Rania Matar has photography in the exhibition Mortal Things: Portraits Look Back and Forth at Tufts University Art Center (thru 12/4). Her solo show Becoming: Girls, Women, and Coming of Age exhibits at Pictura Gallery in Bloomington, IN (10/7-11/26, opening reception 10/7 5-8 PM, artist talk 10/11, 7 PM). In December, that same gallery will exhibit Rania’s work in Pulse Miami. Her work is included in Aftermath: The Fallout of War – America and the Middle East at Harn Museum of Art in Gainesville, FL (thru 12/ 31. artist talk 10/23, 2 PM) Her work is also exhibiting at Galerie Janine Rubeiz, Beirut Lebanon and at C. Grimaldis Gallery
Mary Bucci McCoy is in the experimental group exhibition Fiction (With Only Daylight Between Us) at boeckercontemporary in Heidelberg, Germany (10/15-31). Also, she will have a public conversation with Brooklyn artist David Mann at Rafius Fane Gallery in SoWa, Boston (10/8, 2-4 PM).
Angela Zammarelli is exhibiting in the group show The Unity of Opposites at A.P.E. Gallery in Northampton, MA (thru 10/30, opening reception 10/14, 5-8 PM). She is currently in residence at The Studios at MASS MoCA and will be participating in an open studios 10/19, 5-7 PM.
Monica Rayond‘s play A to Z was a finalist for both the Jane Chambers Award and ATHE Award for Excellence in Playwriting. Paper of Plastic, a short opera for which she wrote the libretto (music, Charles Turner), won second prize in Opera Kansas’s short opera competition.
Jendi Reiter‘s debut novel Two Natures will be published in September by Saddle Road Press of Hilo, HI, and is currently available for pre-order on Amazon. Broadside Bookshop in Northampton, MA is hosting her local book launch (10/19, 7 PM).
If you’re a Massachusetts artist hoping for funding to make your work, both articles are worth your time.
And while we’re on the topic of awards and grants, congratulations are in order for a number of local artists who’ve recently won honors in the arts.
LEF Foundation Moving Image Fund Awards Local Filmmakers LEF Foundation, a crucial supporter of nonfiction film in New England, recently announced $30,000 in pre-production grants to early-stage film projects. Some of the funded projects include Laurie Kahn’s Y2Y, about a visionary homeless shelter for young adults in Harvard Square, Alex Morelli’s The White Pine Project, about a former mining town that becomes a travel stop for families of maximum security prisoners, and Soon-Mi Yoo and Haden Guest’s Traveling Gods, about the divergent paths Christianity has taken in Korea and Japan. The $5,000 awards go to films that “demonstrate excellence in technique, strong storytelling ability, and originality of artistic vision and voice.”
Call for Art Seeking submissions from New England area contemporary artists and artist groups/organizations of all mediums to exhibit in The Enso Art Gallery, located in downtown Brockton MA. Email the following to email@example.com: a link to a portfolio of work; resume, or a brief description of your art related experiences; a paragraph summary of the work you wish to present.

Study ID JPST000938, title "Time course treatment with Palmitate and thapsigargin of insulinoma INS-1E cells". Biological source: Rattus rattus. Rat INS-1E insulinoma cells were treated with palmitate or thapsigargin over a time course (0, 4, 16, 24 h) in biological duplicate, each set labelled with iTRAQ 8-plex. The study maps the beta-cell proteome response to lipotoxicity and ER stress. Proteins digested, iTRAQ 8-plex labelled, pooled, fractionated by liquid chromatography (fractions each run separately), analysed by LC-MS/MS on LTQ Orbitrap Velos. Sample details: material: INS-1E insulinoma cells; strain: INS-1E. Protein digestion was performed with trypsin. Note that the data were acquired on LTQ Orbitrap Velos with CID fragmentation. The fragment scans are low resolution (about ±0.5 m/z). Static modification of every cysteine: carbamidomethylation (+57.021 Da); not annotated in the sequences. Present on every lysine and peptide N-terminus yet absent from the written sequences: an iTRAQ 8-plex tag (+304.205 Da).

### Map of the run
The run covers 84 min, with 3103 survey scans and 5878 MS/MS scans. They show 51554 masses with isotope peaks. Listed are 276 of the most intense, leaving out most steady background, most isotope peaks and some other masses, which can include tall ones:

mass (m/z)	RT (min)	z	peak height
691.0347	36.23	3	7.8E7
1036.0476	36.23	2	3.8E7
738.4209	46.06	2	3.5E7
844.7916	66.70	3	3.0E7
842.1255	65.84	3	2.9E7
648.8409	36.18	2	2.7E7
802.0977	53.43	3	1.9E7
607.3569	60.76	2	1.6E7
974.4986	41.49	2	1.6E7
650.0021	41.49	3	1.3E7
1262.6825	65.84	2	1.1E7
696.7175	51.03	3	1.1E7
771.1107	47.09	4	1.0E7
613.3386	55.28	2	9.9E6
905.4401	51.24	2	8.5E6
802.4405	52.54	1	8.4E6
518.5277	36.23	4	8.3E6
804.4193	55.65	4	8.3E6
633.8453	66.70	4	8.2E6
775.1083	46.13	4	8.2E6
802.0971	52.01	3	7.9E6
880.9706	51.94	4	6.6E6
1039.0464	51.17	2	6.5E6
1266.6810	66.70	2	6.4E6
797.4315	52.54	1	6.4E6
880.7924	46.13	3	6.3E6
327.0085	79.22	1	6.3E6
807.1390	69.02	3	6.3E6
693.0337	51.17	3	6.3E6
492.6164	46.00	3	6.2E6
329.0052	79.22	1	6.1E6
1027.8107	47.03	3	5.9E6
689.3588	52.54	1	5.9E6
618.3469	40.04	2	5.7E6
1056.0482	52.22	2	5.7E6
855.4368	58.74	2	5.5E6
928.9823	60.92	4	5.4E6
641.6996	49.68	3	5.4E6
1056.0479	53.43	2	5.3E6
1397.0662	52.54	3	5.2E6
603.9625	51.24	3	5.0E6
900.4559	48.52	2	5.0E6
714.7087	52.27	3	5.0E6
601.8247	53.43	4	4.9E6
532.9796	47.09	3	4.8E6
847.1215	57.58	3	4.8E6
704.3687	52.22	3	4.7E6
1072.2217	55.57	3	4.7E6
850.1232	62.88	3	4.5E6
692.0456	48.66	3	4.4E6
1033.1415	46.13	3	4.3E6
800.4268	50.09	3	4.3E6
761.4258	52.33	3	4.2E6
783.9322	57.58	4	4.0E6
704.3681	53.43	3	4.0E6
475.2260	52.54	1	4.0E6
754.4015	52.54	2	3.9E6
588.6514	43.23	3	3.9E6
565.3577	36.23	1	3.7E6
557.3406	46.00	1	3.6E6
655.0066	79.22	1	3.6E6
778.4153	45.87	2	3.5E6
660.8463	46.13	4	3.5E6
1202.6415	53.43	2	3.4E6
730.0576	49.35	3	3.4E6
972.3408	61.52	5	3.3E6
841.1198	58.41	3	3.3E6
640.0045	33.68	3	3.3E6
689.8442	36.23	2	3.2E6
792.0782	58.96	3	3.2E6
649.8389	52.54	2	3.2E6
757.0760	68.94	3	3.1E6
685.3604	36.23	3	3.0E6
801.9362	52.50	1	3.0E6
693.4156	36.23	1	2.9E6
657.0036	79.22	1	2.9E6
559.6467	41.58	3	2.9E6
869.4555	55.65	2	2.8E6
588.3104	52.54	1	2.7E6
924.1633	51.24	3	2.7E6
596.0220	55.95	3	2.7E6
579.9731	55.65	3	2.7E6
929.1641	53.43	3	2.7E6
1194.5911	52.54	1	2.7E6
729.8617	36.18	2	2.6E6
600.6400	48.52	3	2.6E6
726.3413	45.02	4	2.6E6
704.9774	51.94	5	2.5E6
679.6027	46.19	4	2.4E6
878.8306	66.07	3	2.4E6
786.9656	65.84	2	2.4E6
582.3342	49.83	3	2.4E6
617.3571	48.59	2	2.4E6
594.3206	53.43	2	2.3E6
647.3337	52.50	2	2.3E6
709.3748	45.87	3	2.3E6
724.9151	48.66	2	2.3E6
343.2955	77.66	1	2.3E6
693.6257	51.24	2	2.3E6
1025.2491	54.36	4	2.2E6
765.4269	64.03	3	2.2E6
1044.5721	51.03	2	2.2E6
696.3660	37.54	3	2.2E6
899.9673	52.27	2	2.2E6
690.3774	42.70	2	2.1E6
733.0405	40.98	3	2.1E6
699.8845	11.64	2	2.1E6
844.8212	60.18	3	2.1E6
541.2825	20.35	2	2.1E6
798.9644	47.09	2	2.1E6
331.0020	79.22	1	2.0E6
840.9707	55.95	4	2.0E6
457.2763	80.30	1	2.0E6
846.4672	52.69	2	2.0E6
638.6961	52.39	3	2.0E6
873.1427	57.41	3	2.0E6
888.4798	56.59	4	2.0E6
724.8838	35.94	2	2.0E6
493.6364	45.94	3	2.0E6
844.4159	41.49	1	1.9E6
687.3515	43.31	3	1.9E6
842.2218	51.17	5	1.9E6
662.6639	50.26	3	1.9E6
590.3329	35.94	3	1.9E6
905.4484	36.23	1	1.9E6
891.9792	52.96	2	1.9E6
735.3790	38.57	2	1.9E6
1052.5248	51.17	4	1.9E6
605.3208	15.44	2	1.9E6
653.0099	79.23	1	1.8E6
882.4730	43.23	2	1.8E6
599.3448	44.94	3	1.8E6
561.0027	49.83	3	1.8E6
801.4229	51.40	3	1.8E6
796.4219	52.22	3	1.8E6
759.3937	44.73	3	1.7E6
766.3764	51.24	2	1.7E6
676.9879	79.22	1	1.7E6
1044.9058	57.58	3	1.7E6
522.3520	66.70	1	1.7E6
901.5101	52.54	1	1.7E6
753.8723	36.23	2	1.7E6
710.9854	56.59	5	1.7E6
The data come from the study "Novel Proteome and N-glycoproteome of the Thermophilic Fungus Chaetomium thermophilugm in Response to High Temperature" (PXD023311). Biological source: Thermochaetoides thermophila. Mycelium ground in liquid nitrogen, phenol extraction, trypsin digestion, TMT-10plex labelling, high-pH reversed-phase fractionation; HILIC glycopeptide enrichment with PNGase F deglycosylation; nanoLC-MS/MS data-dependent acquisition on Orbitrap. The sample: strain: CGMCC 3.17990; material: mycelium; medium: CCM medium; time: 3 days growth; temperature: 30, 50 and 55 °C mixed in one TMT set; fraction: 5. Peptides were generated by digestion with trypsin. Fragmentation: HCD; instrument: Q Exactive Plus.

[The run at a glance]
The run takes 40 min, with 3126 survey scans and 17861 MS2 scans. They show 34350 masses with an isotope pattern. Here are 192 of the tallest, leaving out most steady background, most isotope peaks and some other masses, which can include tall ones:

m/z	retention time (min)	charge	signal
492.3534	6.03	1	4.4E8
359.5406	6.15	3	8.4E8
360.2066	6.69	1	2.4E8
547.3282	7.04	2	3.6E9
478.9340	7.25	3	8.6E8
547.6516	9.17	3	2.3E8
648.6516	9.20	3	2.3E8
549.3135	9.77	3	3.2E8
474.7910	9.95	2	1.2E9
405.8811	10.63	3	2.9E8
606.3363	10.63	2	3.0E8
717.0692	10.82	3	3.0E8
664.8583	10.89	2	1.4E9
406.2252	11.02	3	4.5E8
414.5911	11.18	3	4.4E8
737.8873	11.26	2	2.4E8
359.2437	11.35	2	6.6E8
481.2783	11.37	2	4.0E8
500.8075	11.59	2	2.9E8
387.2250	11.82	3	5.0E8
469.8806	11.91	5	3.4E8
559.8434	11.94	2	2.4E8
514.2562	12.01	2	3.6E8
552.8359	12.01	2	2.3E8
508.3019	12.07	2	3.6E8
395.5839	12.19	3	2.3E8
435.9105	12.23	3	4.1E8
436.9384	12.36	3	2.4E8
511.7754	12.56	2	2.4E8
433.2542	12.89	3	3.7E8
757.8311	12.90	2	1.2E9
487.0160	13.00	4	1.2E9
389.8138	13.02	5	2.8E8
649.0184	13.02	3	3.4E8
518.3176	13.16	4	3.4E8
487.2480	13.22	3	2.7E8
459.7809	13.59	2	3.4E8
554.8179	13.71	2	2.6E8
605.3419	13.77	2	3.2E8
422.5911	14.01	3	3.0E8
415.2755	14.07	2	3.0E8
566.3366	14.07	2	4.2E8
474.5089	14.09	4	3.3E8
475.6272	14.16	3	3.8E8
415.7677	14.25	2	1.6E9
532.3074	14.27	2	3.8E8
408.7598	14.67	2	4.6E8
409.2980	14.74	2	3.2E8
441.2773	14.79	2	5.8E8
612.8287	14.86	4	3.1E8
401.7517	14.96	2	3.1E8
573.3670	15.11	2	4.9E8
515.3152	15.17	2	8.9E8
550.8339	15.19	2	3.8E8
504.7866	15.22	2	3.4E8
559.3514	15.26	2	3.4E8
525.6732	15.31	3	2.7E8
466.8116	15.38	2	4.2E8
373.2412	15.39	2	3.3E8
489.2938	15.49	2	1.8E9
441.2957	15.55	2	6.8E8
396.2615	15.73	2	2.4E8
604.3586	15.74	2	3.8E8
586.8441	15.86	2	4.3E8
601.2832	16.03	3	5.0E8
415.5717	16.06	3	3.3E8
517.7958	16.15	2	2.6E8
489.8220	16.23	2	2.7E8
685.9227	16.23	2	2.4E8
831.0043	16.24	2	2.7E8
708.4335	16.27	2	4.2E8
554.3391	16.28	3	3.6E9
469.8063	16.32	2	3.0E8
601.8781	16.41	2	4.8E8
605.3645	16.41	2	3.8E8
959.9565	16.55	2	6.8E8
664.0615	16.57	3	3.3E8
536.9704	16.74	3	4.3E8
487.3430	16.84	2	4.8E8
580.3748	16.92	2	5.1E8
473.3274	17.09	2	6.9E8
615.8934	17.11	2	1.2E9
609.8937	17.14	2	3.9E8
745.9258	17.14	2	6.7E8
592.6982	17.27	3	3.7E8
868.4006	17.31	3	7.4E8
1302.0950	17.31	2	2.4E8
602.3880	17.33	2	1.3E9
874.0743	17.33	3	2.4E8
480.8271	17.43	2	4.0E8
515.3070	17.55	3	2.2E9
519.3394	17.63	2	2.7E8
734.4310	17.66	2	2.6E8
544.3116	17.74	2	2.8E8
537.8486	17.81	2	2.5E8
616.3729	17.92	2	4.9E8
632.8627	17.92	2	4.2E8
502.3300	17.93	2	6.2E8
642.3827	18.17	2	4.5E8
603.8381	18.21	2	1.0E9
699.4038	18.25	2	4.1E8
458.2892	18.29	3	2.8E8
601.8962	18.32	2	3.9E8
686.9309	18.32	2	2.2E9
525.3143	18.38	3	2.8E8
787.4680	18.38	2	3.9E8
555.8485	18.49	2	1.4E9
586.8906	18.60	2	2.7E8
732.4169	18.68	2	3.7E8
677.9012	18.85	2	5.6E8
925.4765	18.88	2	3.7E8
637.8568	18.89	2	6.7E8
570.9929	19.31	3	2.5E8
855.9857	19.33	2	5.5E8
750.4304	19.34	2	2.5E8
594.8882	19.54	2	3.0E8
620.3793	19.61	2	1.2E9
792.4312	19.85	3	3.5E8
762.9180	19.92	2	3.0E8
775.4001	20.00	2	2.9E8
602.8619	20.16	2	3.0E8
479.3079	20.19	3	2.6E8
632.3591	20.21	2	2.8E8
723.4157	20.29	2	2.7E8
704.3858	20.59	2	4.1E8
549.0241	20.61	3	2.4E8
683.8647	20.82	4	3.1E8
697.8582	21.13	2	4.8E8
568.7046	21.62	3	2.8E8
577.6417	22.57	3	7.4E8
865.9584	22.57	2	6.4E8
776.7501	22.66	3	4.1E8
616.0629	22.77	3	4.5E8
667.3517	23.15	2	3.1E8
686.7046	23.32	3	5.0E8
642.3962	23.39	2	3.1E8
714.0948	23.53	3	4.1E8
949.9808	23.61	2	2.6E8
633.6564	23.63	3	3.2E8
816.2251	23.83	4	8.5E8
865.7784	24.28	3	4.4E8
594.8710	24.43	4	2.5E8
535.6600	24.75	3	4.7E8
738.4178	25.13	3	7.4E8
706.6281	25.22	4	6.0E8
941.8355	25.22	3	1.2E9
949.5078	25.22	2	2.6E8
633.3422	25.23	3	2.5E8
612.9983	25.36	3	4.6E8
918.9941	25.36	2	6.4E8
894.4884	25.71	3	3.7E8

Documentary Filmmakers Fledgling has an open rolling application process for grants to support outreach and engagement for social issue documentary film projects that have the potential to inspire positive social change around issues that affect the most vulnerable. Grants typically range from $10K?—?$25K, and the awards support audience engagement planning and implementation. Support for planning is for building the strategy for outreach and engagement and can be used before a project is complete to prepare for its launch. Grants are not available to support production or post-production. Learn more.
Playwrights Residency The Ingram New Works Lab is an artistic home for playwrights and a fertile environment for the creation of new plays. During monthly Lab meetings in Nashville, playwrights share and develop a new work and receive support and project guidance. During their residency, each playwright will be expected to work toward the creation of a brand new play that will be presented in a staged reading featured at the Ingram New Works Festival in May 2017. Learn more.
Deadline: June 13, 2016
Call to Artists The Rocky Neck Art Colony is currently accepting entries for their upcoming exhibition, A Visual Feast. This exhibition will be on view at the very peak of summer activity on Rocky Neck which sees hundred of visitors every day. Learn more.
Deadline: June 22, 2016
Call for Art Galatea Fine Art announces a call for artists for its upcoming juried exhibition, New England Collective VII. Open to artists from New England working in all media. Learn more.
Deadline: July 10, 2016
Choreographers The New England Dance Fund will award small, catalytic grants directly to choreographers who identify and articulate a critical opportunity that will significantly advance their career in dance. The fund aims to strengthen the dance sector in the New England region. Learn more.
Deadline: July 15, 2016
Call for Artists Roxbury Open Studios is a once-a-year opportunity to welcome the public to view and purchase paintings, drawings, sculptures, textiles, jewelry, other fine arts, and studio crafts. The event provides a means for individual creativity to play its part in the cultural and economic development of Roxbury. Learn more.
Deadline: August 1, 2016
GROUNDBREAKING GRANT OPPORTUNITY**New MacArthur Competition for 100 Million $ Grant **The John D. and Catherine T. MacArthur Foundation has announced a competition through which a single $100 million grant will be awarded to a project designed to solve a critical problem affecting people, a place, or the entire world. Learn more.
Deadline: September 2, 2016 (11:00 a.m. Central)
Image: the White House lit up with rainbow colors, done in commemoration of the Supreme Court’s ruling to recognize same-sex marriage nationwide, in June 2015.